By Warren J. Blumenfeld
“If we feel afraid, it isn’t what we don’t know that frightens us, it’s what we think we do know.”
Allan G. Johnson in Power, Privilege, and Difference
Though a number of published research studies surfaced in reputable medical journals during the mid-1980s finding that the risk of HIV transmission to people living in close quarters and in non-sexual contact with people with HIV/AIDS was minimal to nonexistent, in 1985, the principal and school board of Western Middle School in Russiaville, Indiana, nevertheless, refused admittance of 14-year-old Ryan White following tremendous pressure from fearful and outraged parents and faculty after Ryan’s diagnosis as HIV positive became widely known. After Ryan and his family fought a long and difficult battle to have him readmitted, a Circuit Court judge dissolved a restraining order, and Ryan returned to school. The White family received death threats, and a number of parents pulled their children and organized an alternative school. But that was then. We know better than that today, especially since 1990 when the Congress passed and President George H. W. Bush signed the Americans with Disabilities Act (ADA), which covers HIV-related discrimination.
I still remember a time in our country when people looked askance at interracial couples walking together down the boulevard, and when a number of states retained antiquated laws criminalizing sexual relations and marriage between individuals of differing so-called “races.” But that was then. We know better than that today, especially since 1967 when the United States Supreme Court ruled these laws unconstitutional in Loving v. Virginia.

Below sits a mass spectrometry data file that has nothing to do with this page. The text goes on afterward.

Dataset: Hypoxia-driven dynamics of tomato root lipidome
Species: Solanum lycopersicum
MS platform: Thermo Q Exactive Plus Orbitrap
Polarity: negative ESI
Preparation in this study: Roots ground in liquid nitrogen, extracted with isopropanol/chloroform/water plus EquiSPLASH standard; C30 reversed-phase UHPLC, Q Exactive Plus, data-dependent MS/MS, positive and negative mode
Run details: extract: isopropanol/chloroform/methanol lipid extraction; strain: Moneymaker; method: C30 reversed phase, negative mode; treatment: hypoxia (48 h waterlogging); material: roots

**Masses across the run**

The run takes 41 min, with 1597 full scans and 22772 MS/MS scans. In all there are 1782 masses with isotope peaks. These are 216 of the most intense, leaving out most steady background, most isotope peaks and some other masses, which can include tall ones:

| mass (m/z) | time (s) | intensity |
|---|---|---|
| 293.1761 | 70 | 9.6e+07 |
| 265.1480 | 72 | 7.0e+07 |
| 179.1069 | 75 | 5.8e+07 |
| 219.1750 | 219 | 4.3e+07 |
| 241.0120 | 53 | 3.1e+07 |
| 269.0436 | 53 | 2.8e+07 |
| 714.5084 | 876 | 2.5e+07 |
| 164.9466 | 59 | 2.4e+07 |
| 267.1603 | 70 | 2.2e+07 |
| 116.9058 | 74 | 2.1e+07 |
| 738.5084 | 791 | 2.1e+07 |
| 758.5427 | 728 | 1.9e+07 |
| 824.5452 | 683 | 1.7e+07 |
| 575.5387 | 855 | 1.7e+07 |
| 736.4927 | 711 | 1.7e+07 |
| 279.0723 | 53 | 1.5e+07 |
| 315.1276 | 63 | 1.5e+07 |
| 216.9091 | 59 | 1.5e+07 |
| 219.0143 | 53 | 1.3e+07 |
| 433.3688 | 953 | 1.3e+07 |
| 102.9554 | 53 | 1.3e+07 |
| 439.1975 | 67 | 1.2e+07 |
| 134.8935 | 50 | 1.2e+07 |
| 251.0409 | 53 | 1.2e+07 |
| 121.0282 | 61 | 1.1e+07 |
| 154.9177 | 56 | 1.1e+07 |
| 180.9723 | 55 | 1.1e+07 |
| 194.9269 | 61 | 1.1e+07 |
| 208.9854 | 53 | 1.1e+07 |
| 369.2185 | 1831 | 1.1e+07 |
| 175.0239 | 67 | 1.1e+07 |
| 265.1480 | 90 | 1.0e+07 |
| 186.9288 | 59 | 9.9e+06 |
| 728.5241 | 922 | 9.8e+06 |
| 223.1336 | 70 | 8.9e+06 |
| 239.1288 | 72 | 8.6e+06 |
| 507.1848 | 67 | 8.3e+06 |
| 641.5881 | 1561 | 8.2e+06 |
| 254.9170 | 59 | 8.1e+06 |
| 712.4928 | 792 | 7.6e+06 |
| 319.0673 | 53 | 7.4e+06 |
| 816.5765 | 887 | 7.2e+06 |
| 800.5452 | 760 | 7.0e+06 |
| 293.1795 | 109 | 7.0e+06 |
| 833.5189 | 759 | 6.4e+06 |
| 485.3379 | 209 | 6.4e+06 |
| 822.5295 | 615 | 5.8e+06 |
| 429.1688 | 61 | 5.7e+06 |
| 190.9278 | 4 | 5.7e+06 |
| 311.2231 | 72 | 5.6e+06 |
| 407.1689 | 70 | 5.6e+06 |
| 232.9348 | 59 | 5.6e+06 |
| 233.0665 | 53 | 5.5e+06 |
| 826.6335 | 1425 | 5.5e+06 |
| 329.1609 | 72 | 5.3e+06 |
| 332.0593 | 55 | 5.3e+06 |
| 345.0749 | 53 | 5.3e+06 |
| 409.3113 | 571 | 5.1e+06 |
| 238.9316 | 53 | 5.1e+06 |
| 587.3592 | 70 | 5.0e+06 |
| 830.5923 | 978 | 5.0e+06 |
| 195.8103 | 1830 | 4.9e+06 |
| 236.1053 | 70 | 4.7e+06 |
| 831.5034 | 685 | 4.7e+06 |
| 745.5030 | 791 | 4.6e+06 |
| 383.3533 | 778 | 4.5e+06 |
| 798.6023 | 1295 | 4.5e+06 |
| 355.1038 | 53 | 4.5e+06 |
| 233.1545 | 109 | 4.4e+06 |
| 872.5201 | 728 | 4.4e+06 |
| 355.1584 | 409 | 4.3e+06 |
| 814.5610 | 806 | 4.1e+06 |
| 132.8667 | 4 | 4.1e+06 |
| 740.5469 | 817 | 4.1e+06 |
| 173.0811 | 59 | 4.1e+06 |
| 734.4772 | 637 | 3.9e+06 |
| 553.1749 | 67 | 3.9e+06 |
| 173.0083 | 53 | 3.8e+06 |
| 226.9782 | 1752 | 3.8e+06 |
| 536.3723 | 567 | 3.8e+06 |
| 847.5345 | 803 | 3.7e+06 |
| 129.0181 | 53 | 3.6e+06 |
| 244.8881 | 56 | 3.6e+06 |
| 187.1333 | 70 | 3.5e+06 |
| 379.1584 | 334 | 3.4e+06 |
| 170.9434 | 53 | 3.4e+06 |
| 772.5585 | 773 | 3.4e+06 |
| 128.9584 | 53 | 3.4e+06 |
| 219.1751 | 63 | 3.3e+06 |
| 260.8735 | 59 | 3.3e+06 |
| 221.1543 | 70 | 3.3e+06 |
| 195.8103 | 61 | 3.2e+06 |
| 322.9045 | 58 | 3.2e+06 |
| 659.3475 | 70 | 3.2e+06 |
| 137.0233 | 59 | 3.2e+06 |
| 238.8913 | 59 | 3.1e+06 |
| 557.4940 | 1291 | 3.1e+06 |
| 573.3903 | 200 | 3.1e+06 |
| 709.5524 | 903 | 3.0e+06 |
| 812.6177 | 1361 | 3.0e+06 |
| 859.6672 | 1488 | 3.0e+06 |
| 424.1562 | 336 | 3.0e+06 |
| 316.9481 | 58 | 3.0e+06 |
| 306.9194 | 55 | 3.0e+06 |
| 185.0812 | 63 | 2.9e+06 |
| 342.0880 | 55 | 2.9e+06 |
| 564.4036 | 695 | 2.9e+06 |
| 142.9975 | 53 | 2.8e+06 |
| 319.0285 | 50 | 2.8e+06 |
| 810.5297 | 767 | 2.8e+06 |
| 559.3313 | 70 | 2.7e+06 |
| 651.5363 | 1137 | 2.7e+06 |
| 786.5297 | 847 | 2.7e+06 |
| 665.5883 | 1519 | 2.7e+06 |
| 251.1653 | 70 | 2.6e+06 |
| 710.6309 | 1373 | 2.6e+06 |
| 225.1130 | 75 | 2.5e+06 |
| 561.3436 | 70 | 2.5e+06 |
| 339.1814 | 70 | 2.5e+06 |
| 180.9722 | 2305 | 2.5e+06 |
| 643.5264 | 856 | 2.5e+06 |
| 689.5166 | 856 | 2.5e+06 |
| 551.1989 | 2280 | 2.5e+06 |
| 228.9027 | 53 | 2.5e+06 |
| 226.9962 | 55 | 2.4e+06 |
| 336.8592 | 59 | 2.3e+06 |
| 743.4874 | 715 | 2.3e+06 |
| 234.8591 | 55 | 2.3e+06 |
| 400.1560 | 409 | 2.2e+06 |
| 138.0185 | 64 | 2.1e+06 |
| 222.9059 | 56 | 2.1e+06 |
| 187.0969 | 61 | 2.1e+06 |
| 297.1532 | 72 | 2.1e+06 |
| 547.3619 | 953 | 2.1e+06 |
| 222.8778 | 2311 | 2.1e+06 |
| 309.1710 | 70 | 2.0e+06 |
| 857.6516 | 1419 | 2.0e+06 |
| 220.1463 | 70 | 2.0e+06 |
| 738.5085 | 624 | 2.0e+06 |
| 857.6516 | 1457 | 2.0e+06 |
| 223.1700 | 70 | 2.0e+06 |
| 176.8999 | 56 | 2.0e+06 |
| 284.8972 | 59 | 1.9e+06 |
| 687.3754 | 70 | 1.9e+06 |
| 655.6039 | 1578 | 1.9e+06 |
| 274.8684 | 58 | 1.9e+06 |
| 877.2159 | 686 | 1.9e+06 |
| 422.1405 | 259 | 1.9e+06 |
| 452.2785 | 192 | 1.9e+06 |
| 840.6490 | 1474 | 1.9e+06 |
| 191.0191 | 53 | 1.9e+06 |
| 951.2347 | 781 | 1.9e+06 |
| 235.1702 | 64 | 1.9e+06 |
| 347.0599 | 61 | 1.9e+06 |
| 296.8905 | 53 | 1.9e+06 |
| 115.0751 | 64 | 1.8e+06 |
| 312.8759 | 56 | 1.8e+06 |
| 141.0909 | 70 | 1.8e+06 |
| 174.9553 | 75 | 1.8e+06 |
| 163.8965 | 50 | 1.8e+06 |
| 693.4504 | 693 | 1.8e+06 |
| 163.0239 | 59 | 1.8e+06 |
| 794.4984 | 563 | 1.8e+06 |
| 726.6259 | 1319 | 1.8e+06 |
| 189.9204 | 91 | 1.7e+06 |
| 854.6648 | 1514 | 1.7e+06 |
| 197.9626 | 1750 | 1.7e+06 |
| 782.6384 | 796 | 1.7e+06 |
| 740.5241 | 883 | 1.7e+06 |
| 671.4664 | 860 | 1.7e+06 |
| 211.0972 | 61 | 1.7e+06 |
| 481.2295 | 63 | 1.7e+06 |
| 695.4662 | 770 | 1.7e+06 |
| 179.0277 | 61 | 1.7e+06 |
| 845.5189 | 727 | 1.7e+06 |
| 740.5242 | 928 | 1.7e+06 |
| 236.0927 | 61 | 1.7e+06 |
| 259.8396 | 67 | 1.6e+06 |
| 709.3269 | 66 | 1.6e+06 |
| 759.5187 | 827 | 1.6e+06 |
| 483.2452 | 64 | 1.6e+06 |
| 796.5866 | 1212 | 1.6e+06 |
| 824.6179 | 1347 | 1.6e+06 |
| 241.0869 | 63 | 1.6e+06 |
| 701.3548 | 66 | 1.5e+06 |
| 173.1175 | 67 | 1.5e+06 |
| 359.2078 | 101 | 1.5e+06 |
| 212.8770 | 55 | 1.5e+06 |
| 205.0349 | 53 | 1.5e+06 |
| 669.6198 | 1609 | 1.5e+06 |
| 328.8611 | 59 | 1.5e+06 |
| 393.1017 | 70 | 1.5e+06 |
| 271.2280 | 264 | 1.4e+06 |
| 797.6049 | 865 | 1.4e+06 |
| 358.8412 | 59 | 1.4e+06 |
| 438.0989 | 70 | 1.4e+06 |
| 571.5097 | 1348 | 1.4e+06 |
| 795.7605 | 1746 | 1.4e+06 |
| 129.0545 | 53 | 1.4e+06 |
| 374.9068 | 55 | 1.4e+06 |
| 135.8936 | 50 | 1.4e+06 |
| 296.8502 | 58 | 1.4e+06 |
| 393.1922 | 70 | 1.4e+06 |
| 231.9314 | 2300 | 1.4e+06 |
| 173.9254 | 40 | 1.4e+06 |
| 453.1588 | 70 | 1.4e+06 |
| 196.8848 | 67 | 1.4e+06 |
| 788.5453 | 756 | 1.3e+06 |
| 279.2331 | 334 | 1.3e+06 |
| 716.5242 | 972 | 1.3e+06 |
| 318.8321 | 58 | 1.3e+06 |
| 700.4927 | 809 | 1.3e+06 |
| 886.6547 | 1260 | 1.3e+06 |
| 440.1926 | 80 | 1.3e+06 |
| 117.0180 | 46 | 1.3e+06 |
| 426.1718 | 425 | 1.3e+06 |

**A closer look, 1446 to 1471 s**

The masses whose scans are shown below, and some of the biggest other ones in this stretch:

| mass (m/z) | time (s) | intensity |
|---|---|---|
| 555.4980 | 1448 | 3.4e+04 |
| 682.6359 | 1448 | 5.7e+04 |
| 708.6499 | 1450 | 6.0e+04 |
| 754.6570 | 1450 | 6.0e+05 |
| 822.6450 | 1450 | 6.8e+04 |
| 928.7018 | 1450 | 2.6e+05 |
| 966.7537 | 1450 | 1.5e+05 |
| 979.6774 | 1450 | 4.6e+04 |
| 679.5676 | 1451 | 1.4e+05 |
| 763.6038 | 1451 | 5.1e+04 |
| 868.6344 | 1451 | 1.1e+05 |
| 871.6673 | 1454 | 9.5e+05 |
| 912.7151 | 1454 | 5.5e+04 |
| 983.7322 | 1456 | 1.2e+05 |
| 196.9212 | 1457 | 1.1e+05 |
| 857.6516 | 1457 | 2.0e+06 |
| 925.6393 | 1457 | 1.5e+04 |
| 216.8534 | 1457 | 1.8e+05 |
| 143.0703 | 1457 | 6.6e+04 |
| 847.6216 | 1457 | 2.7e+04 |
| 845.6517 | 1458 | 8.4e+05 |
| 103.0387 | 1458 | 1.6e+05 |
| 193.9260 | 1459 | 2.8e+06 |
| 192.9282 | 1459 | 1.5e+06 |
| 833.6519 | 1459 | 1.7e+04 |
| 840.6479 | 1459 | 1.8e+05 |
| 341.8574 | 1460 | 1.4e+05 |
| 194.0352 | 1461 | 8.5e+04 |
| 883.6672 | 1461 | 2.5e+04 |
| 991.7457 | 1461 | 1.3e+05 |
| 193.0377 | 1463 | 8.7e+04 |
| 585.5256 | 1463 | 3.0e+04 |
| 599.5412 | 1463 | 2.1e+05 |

And I also still remember a time in our country when proprietors of retail stores and restaurants, landlords of rental properties, and employers refused service, housing, and jobs to people perceived as lesbian, gay, bisexual, and transgender and to same-sex couples. But that was then. We know better than that today, especially since approximately half of the states include LGBT people in their list of enumerated categories within anti-discrimination statutes.
But wait!!! Recent news accounts may prove me wrong. Maybe we don’t know better than that today. Maybe we don’t, in fact, know our history!
Officials at the Milton Hershey School, a private boarding school in Pennsylvania, recently refused to admit a fully qualified 13-year-old boy over his HIV positive status. Talking with ABC News, Milton Hershey spokesperson, Connie McNamera, justified the school’s decision: “We have to balance his rights and interests with our obligation to provide for the health and safety of other students, and this meets a direct threat.” The AIDS Law Project filed suit in Philadelphia District Court claiming the school has violated the ADA.